As a community health specialist with USAID’s Quality Health Care Project in Dushanbe, Tajikistan, I educate community members, medical workers, patients, and their families about tuberculosis (TB) diagnosis, treatment, and infection control. My job involves being constantly available and responsive to the needs of patients and their families, and I tend to work unusual hours in order to fit into their schedules. Still, I was a bit surprised when I received a call from Safarov Khudodod in the middle of the night last month. Khudodod is an imam, a religious leader at his mo Read more »
The United States Agency for International Development (USAID) Quality Health Care Project celebrated the opening of the newly renovated Center for Directly Observed Treatment (DOT) of tuberculosis (TB) patients at Dushanbe City Health Center #1. Read more »
The United States Government (USG), as represented by the United States Agency for International Development Mission to Central Asian republics is seeking proposals from local entities such as local Non-Governmental Organizations (LNGOs), local For-Profit Organizations, local Colleges and Universities to provide the commercial services.
For the purposes of this solicitation, local entity means:
local organizations (not-for-profit and for-profit) which meet the following conditions at the time of the award:
The U.S. Agency for International Development (USAID) officially handed over a rehabilitated drinking water system to the Bokhtar Water Service. The Water Service caters to 1,900 residents of the Ismoili Somoni Township in the Bokhtar District. The Bokhtar District Chairman, Mr. Abdualim Ismoilov, and USAID’s Regional Democracy and Governance Director for Central Asia, Mr. David Hoffman, led the ceremony. Representatives of the District, Jamoat administrators, and residents of Ismoili Somoni Township were also in attendance. Read more »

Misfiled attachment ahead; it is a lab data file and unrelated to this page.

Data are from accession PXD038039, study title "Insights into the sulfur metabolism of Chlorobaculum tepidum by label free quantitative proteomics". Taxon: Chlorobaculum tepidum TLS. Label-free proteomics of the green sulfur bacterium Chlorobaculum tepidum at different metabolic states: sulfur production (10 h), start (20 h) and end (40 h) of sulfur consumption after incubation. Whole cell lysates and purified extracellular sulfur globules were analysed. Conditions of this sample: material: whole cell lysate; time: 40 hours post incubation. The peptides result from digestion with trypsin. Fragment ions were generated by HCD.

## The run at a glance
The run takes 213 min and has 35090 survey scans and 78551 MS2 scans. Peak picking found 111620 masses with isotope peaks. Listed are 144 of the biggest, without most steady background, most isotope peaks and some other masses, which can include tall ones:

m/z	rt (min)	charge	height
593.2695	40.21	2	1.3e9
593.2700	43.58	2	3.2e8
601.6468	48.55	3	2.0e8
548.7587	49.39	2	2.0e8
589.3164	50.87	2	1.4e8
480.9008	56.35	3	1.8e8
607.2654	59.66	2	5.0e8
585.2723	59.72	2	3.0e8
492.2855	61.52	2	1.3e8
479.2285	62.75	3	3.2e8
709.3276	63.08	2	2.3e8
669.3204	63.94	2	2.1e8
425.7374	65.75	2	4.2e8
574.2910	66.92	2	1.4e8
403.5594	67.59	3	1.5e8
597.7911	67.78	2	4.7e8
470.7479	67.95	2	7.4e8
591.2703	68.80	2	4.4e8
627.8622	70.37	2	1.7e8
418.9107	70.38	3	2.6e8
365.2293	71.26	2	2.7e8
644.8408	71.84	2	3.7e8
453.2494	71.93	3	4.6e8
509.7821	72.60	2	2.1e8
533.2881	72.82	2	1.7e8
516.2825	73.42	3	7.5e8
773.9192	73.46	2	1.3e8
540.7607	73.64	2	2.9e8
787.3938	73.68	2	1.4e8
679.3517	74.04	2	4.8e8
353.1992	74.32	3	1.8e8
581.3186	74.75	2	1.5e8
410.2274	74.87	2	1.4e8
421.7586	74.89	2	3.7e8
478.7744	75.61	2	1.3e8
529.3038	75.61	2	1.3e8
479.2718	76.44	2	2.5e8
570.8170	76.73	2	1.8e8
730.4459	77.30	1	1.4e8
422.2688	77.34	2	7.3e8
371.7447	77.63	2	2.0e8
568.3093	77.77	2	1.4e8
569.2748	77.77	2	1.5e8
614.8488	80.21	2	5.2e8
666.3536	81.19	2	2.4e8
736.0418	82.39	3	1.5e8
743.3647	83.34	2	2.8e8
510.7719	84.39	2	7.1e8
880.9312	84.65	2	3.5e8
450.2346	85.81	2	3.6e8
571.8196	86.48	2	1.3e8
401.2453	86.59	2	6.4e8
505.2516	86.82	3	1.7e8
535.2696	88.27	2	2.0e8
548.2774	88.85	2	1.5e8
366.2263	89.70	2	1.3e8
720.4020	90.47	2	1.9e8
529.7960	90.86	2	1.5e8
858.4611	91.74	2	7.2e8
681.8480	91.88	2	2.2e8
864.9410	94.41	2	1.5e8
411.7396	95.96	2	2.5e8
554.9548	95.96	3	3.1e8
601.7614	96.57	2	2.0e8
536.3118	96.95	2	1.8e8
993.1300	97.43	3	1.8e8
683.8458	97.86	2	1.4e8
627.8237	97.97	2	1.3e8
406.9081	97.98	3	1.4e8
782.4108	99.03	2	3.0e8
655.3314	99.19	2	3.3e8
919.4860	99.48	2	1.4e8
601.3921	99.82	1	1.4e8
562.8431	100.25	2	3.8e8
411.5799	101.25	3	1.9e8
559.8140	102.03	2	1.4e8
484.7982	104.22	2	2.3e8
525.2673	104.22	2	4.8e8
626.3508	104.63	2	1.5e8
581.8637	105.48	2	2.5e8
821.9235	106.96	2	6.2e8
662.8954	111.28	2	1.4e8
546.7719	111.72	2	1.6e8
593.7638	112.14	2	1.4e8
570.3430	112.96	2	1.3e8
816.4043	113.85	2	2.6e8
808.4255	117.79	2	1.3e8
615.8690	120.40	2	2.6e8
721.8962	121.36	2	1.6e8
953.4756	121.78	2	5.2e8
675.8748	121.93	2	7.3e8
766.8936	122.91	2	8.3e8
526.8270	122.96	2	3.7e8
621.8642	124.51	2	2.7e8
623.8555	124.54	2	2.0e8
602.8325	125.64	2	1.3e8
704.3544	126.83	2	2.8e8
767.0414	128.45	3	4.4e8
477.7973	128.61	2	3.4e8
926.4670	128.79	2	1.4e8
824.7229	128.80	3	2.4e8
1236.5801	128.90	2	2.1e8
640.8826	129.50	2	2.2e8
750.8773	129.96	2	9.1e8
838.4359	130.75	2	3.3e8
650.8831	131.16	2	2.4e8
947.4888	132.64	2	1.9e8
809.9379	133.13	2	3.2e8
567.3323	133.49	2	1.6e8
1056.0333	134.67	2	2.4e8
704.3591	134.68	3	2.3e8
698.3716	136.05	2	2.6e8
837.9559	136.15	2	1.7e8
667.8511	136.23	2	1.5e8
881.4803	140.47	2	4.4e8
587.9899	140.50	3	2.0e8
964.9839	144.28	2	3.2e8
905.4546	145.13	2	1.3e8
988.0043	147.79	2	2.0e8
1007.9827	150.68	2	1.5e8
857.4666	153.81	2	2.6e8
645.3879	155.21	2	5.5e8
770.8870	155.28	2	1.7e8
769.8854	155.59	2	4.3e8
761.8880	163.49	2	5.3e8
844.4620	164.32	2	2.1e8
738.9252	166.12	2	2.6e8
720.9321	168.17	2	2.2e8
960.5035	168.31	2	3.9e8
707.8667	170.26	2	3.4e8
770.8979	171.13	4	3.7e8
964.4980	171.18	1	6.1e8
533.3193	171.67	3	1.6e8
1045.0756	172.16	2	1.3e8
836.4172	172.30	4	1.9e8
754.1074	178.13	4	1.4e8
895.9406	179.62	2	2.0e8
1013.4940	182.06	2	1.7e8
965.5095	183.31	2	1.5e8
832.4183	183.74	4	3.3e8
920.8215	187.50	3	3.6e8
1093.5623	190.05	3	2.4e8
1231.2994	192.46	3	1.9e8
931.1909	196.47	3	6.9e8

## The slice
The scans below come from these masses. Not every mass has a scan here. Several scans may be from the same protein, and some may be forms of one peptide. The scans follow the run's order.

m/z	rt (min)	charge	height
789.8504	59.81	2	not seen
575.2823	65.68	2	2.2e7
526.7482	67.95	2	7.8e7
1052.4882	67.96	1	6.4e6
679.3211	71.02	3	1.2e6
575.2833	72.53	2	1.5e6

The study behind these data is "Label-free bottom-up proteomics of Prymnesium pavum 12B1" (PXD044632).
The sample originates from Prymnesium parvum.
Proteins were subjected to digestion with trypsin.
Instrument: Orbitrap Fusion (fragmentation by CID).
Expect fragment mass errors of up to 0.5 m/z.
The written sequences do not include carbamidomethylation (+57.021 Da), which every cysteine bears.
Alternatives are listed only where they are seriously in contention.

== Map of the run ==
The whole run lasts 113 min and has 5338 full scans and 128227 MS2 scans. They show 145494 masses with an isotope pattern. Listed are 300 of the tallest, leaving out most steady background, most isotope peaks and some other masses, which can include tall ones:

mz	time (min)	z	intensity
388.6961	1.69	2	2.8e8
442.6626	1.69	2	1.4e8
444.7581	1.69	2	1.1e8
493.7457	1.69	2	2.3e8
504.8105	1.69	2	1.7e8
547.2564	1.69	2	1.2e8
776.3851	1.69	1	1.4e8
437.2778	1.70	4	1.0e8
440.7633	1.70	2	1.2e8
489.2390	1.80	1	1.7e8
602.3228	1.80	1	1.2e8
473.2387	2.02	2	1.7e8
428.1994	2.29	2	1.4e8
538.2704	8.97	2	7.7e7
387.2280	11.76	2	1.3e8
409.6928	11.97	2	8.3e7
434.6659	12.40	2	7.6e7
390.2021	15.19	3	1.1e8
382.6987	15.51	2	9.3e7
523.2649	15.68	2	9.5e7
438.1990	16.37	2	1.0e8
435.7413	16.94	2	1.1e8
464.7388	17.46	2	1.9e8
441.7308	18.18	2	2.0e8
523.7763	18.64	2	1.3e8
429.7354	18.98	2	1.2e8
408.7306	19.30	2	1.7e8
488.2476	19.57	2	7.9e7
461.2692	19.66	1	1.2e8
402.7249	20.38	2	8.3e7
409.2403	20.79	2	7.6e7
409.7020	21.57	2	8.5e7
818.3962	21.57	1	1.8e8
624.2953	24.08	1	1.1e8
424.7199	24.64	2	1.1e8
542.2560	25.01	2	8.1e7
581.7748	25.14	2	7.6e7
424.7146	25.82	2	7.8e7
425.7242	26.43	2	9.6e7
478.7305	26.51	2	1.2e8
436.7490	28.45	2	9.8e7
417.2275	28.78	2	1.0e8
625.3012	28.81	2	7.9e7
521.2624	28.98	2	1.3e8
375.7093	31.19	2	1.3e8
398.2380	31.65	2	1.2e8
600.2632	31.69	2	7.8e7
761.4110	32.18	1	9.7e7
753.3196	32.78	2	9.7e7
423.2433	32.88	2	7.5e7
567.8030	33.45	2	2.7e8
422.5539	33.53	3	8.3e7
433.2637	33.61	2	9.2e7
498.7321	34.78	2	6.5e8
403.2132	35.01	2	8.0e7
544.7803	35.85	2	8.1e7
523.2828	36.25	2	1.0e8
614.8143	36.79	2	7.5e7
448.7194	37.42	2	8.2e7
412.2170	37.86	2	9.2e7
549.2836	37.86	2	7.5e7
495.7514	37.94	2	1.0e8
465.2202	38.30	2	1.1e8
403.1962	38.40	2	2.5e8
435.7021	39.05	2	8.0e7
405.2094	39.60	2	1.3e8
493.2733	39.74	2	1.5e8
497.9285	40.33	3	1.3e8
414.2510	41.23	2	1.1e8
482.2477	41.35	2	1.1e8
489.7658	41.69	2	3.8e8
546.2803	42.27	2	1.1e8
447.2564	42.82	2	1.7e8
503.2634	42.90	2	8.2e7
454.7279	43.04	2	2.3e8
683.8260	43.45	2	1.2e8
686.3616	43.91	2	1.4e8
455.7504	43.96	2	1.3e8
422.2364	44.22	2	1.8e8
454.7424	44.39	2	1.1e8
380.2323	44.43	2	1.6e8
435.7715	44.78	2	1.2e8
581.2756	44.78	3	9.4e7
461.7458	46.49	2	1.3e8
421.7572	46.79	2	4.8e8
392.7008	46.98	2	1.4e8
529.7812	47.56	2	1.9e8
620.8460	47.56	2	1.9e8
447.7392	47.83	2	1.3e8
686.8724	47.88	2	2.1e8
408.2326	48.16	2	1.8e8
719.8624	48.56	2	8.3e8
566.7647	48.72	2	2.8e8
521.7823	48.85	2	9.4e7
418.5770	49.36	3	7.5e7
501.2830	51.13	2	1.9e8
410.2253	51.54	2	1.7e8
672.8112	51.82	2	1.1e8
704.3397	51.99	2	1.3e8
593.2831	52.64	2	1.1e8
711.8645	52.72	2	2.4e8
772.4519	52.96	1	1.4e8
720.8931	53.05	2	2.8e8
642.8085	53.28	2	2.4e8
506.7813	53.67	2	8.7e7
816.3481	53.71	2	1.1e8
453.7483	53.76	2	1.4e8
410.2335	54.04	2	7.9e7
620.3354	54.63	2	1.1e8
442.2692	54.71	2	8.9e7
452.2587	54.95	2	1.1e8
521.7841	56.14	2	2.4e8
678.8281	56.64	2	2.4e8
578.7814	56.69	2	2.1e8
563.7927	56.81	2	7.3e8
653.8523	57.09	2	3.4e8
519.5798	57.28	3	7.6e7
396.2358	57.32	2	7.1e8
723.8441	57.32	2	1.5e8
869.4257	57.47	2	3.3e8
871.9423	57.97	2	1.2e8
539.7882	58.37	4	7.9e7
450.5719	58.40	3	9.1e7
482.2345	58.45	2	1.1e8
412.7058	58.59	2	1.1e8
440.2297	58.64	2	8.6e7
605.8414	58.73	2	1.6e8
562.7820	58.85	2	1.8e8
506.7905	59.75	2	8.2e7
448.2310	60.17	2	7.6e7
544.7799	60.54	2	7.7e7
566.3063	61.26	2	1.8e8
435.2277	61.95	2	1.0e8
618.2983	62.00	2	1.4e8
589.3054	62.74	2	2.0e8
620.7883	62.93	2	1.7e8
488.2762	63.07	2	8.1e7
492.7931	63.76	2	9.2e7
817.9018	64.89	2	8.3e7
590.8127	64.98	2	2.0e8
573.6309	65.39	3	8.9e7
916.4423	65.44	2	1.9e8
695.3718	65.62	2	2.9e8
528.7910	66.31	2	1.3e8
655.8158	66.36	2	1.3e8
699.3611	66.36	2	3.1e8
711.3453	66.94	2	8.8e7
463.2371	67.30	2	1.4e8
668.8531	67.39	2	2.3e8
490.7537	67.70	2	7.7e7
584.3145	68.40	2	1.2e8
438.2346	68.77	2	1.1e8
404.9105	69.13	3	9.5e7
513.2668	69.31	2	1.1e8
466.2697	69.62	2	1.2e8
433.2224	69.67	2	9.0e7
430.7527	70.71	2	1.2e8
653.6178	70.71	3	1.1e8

Ravshan grew up in Khujand, Tajikistan. He had no father and spent lots of time outside the home, sometimes pilfering in order to live. Influenced by his environment and lacking positive role models, Ravshan made friends with pick-pockets and started drug dealing. Later, he began taking drugs and was sentenced to prison for theft.
While serving his jail term, Ravshan decided to undergo HIV testing. Nearly one in five injecting drug users is infected with HIV in Tajikistan. Read more »
“I knew how to preserve food before,” says Zaron Hafizova, “but often much of the food I preserved spoiled and I was unable to preserve enough.” Zaron’s husband, Rahmaddin Shekhov, adds to the discussion, remarking about their greenhouse, “Many years ago we used greenhouses, but during the post-Soviet period we stopped using them and forgot about them.”
While both Zaron and Rahmaddin, 51 and 50 years of age respectively, are experienced farmers, they benefited greatly from the greenhouse and food preservation trainings conducted by the USAID and Mercy Corps Tajikistan Stability Enha Read more »
“The water in this tea is from the new drinking water system in our village,” 42-year old Saidakbar Devlokhov proudly explains while sipping black tea from his small cup. “Now I can get it anytime I need.”
After years of neglect, the existing drinking water system in his village had fallen into disrepair. Residents of his picturesque village had to walk more than a quarter of a mile to the source to fetch water for everyday needs. Read more »
Hakimova is the head of her household. Her husband is a labor migrant in Russia eight months out of each year, but remittances come only when requested. Her family of five lives on $100 per month and grows their primary food sources: wheat, potatoes, beans, tomatoes, beets, and turnips. With a small orchard of fruit trees, the summer is bountiful in comparison to winter when food diversity is limited to non-perishable goods. Hakimova explains, “I don’t have the income to purchase preserved goods at the market. Read more »
“For the last three years, my yields have been 30 percent of what they were before,” says Sabur Kumischev, as he makes a sweeping motion with his hand indicating the land where his crops are grown. “All I could grow was corn. The other farmers could only grow corn. We had nothing to sell to each other and had to buy all of our food.”
Sabur’s village is about two hours outside the northern city of Khujand. For years, the community has relied on the limited water supplied by the local collective farm. Read more »